President Trump and members of his Coronavirus Task Force, charged with leading the U.S. response to the coronavirus pandemic, held a briefing Sunday as the from the illness topped more than 14,000.
Mr. Trump told reporters that the major disaster declarations in New York and Washington state have been approved; he will approve California's request "soon." The president also said the Federal Emergency Management Agency is working to assist states hardest hit by the coronavirus pandemic, including by activating thein those three states.
New York has surpassed Washington as the state with the highest number of coronavirus cases, with the total number topping 15,000, Governor Andrew Cuomo said earlier Sunday. The death toll in the state stands at more than 110.
As public health officials sound the alarm about a lack of personal protective equipment for medical workers assisting patients fighting the coronavirus, Mr. Trump detailed how the federal government, with the assistance of the private sector, is ensuring states have the facilities and supplies needed, including by providing face masks, ventilators, gowns and gloves.
The president said Sunday that four large medical stations with 1,000 beds each are going to be built in New York. Eight medical stations are heading to California over the next 48 hours. In Washington state, Mr. Trump said seven medical stations will be set up there. A hospital ship is in the process of being deployed to New York in the "next few weeks," according to Mr. Trump. In addition, the president said medical supplies are on the way to New York and California for health care workers on the frontlines of the pandemic.
"This is a challenging time for all Americans," Mr. Trump said. "We're enduring a great national trial and we will prove that we can meet the moment. I want to assure the American people that we're doing everything we can each day to confront and ultimately defeat this horrible invisible enemy. We're at war."
Vice President Mike Pence told reporters the government will issue new guidelines for first responders on Monday.
In the U.S., where nearly 400 people have died due to the coronavirus, members of the Senate reconvened earlier Sunday toan economic stimulus package to help families and industries impacted by the coronavirus outbreak. The proposal is expected to cost between $1.5 trillion and $2 trillion.
But as the White House Coronavirus Task Force gave its update Sunday night, the procedural vote to move forward with the stimulus bill failed as Democrats blocked Republicans from reaching the 60 votes needed. The absence of several senators who are self-quarantining due to the coronavirus sidelined several Republicans who were unable to vote.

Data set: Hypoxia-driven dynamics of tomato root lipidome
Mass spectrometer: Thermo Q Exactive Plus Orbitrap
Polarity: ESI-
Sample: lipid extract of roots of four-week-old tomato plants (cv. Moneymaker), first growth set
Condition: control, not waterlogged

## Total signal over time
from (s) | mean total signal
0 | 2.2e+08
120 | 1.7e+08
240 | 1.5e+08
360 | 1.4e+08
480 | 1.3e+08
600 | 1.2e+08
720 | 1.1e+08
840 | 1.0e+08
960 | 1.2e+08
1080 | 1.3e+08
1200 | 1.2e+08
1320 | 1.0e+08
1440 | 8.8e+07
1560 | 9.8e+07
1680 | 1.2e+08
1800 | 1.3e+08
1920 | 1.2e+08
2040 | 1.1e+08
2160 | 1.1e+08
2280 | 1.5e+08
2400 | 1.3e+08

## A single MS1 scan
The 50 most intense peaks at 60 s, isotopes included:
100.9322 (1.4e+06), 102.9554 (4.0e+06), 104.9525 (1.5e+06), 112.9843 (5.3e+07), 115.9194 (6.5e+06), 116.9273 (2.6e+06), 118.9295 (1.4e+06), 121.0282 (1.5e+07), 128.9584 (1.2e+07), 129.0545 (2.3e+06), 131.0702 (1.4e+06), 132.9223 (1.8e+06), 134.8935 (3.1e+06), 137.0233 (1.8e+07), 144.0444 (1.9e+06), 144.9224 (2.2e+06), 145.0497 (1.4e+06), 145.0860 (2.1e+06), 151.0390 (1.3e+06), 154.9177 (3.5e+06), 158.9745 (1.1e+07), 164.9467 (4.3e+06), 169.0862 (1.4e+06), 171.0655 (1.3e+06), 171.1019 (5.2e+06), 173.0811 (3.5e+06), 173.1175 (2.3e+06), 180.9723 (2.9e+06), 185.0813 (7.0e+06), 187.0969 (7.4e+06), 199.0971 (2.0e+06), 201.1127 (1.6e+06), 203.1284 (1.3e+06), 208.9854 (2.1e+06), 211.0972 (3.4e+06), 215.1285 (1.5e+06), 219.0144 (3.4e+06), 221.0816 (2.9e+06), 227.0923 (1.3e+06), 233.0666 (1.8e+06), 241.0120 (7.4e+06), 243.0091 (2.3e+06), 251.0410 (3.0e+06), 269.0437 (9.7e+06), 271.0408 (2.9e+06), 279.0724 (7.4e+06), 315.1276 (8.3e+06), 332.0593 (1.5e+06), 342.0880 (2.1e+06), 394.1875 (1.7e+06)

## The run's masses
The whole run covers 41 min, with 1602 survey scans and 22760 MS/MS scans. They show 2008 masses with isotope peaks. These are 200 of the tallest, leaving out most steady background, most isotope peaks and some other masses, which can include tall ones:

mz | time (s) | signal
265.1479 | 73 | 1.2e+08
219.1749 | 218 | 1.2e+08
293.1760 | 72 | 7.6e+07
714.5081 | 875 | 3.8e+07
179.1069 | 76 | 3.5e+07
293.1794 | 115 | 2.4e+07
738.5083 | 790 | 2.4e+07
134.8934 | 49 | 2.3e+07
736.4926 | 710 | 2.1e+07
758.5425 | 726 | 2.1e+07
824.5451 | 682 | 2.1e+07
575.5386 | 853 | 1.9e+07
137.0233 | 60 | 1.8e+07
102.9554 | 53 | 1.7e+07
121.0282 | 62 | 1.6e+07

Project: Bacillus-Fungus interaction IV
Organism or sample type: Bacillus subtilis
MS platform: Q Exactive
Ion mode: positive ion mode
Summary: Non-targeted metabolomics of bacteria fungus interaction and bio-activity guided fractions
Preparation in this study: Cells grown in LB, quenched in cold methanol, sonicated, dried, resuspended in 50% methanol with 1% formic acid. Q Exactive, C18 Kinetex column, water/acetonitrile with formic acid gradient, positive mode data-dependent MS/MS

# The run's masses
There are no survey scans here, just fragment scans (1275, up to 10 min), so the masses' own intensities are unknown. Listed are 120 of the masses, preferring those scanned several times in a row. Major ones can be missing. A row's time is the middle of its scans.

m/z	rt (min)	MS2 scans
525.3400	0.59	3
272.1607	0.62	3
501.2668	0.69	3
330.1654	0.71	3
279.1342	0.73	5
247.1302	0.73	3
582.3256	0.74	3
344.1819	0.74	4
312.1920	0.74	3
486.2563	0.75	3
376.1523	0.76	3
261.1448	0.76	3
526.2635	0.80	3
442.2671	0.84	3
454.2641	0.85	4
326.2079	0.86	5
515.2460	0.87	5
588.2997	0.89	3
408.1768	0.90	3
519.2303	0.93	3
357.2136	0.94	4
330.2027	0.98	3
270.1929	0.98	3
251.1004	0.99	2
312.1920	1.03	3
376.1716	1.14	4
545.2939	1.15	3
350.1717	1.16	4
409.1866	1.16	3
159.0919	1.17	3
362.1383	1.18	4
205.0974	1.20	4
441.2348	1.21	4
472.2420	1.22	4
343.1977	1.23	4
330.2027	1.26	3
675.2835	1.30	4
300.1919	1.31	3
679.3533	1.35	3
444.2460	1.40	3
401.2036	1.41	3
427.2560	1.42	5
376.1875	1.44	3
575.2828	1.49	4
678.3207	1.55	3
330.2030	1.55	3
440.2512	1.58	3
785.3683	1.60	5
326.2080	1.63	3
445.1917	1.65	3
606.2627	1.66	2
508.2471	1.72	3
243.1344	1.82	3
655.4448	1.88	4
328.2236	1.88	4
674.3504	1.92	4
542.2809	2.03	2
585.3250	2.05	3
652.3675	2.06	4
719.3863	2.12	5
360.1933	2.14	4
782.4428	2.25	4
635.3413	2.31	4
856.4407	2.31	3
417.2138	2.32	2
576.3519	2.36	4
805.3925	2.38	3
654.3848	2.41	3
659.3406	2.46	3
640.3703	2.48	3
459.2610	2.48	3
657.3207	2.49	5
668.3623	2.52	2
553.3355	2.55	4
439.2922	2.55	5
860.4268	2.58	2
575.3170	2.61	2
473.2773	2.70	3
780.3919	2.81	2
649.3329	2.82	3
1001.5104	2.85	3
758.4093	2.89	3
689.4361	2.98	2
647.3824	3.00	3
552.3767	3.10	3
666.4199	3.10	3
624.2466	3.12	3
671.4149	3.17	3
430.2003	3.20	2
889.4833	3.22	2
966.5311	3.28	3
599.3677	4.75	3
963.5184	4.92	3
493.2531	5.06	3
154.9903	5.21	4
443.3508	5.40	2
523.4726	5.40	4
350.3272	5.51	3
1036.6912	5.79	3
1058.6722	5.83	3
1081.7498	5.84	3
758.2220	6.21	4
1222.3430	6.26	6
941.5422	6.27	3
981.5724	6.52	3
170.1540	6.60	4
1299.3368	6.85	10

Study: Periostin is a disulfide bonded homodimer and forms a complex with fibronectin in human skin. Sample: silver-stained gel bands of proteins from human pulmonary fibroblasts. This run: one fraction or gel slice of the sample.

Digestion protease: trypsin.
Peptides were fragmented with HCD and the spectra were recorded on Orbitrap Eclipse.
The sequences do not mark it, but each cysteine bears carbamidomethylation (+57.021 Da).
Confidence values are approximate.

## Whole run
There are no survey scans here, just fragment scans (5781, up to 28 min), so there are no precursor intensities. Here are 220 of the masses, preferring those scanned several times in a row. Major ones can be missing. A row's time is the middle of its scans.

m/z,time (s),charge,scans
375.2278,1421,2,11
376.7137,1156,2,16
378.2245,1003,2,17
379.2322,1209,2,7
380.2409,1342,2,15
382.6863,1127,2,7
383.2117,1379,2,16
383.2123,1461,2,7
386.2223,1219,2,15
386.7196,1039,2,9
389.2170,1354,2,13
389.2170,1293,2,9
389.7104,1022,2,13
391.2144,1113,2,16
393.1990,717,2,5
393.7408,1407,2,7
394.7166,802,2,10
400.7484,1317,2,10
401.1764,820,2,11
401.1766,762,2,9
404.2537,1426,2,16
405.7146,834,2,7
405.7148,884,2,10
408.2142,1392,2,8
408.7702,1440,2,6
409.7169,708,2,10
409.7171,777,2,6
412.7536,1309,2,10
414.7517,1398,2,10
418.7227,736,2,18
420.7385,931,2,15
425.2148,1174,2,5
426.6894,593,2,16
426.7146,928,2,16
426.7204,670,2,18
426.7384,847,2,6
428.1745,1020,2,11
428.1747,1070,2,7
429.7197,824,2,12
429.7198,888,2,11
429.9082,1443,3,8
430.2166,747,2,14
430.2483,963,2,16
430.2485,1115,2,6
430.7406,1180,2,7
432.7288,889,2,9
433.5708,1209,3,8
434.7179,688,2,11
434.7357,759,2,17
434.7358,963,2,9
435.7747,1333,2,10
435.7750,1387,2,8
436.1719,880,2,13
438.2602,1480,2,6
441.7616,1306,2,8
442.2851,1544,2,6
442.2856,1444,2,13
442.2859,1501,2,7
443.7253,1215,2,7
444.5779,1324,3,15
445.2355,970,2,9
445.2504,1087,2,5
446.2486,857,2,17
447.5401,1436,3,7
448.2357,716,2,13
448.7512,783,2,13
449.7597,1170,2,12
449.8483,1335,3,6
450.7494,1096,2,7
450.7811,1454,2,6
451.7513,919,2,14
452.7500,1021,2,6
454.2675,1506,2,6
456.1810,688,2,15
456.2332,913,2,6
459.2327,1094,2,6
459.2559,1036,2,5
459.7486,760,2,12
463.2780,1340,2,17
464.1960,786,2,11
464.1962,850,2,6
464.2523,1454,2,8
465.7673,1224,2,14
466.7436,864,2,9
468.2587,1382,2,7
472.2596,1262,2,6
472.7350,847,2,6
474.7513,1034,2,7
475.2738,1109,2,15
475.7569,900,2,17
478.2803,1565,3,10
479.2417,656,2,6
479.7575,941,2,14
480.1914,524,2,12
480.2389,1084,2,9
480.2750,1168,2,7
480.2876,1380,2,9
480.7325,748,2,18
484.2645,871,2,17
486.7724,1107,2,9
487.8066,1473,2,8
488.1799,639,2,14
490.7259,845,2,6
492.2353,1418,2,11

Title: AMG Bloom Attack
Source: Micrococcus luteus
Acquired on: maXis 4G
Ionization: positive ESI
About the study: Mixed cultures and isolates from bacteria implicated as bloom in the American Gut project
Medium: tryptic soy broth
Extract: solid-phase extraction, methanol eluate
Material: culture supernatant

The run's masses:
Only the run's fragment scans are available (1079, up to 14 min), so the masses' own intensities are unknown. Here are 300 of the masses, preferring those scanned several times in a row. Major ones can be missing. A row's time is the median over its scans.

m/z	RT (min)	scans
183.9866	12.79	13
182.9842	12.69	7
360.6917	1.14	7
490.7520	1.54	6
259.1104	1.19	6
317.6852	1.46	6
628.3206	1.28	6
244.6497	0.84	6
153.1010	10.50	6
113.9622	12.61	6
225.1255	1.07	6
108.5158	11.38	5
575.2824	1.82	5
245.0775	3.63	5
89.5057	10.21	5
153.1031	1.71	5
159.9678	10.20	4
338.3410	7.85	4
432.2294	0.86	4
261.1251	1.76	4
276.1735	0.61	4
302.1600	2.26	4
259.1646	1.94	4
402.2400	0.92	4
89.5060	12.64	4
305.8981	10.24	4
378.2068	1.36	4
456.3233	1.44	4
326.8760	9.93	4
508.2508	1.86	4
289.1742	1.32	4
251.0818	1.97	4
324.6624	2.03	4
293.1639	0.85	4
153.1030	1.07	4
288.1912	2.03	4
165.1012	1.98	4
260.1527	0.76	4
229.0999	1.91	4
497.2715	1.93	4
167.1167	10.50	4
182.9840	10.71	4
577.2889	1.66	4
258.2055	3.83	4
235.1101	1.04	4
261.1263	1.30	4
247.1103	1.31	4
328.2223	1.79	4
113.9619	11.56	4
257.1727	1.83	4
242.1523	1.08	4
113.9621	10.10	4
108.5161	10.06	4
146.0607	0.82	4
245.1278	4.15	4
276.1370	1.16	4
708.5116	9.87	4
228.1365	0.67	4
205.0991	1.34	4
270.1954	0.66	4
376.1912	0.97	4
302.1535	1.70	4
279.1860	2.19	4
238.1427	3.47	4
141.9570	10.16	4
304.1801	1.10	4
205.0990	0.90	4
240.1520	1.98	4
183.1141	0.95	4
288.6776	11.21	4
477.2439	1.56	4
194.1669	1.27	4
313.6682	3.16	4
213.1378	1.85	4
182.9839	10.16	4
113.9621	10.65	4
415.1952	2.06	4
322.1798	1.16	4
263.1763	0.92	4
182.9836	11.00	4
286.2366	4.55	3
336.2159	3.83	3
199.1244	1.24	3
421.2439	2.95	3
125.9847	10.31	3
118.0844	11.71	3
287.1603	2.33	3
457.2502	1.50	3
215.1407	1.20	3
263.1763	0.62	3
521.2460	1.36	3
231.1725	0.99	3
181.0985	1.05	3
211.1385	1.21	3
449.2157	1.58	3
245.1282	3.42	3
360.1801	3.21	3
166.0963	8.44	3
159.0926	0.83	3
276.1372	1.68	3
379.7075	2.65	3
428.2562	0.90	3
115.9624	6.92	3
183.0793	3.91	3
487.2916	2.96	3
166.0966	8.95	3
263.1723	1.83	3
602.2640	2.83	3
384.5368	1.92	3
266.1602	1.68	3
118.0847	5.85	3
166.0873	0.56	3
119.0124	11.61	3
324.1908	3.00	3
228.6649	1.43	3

Senate Majority Leader Mitch McConnell hadThursday, though it was swiftly met with criticism from Democrats who said the proposal didn't do enough to help workers and provided too much for industries reeling from the outbreak, which has led state officials to urge residents to remain in their homes and order restaurants, bars and theaters to close.
Republican and Democratic negotiators worked over the weekend to hammer out the details of the "phase three" deal, but Democratic leadersthey were at odds over several aspects of the legislation. The bill follows an signed into law by President Trump earlier this month and a signed by Mr. Trump last week.
The number of coronavirus cases in the U.S. has continued to climb, with more than 30,000 confirmed cases in all 50 states. An issue for the Trump administration has been the availability of testing, though Pence told reporters at the White House it is "more and more available every single day."
More than 250,000 Americans have been tested, he said, adding that the backlog of tests should be cleared by midweek.
Mr. Trump also said his administration is "taking a look" at an executive order releasing elderly nonviolent criminals from federal prisons, saying it's a "bit of a problem."
Among the industries that could potentially receive relief as part of the Senate's stimulus package is the hotel industry, prompting questions as to whether Mr. Trump's company, the Trump Organization, which owns several hotels, would benefit from a bailout.
The president declined to publicly commit that his company would not accept federal relief.
"I've learned let's just see what happens because we have to save some of these great companies," he said.
Mr. Trump did, however, confirm that he reached out to several countries to offer help with responding to coronavirus, including North Korea and Iran.
"If anybody needs help, we'll give them help," he said.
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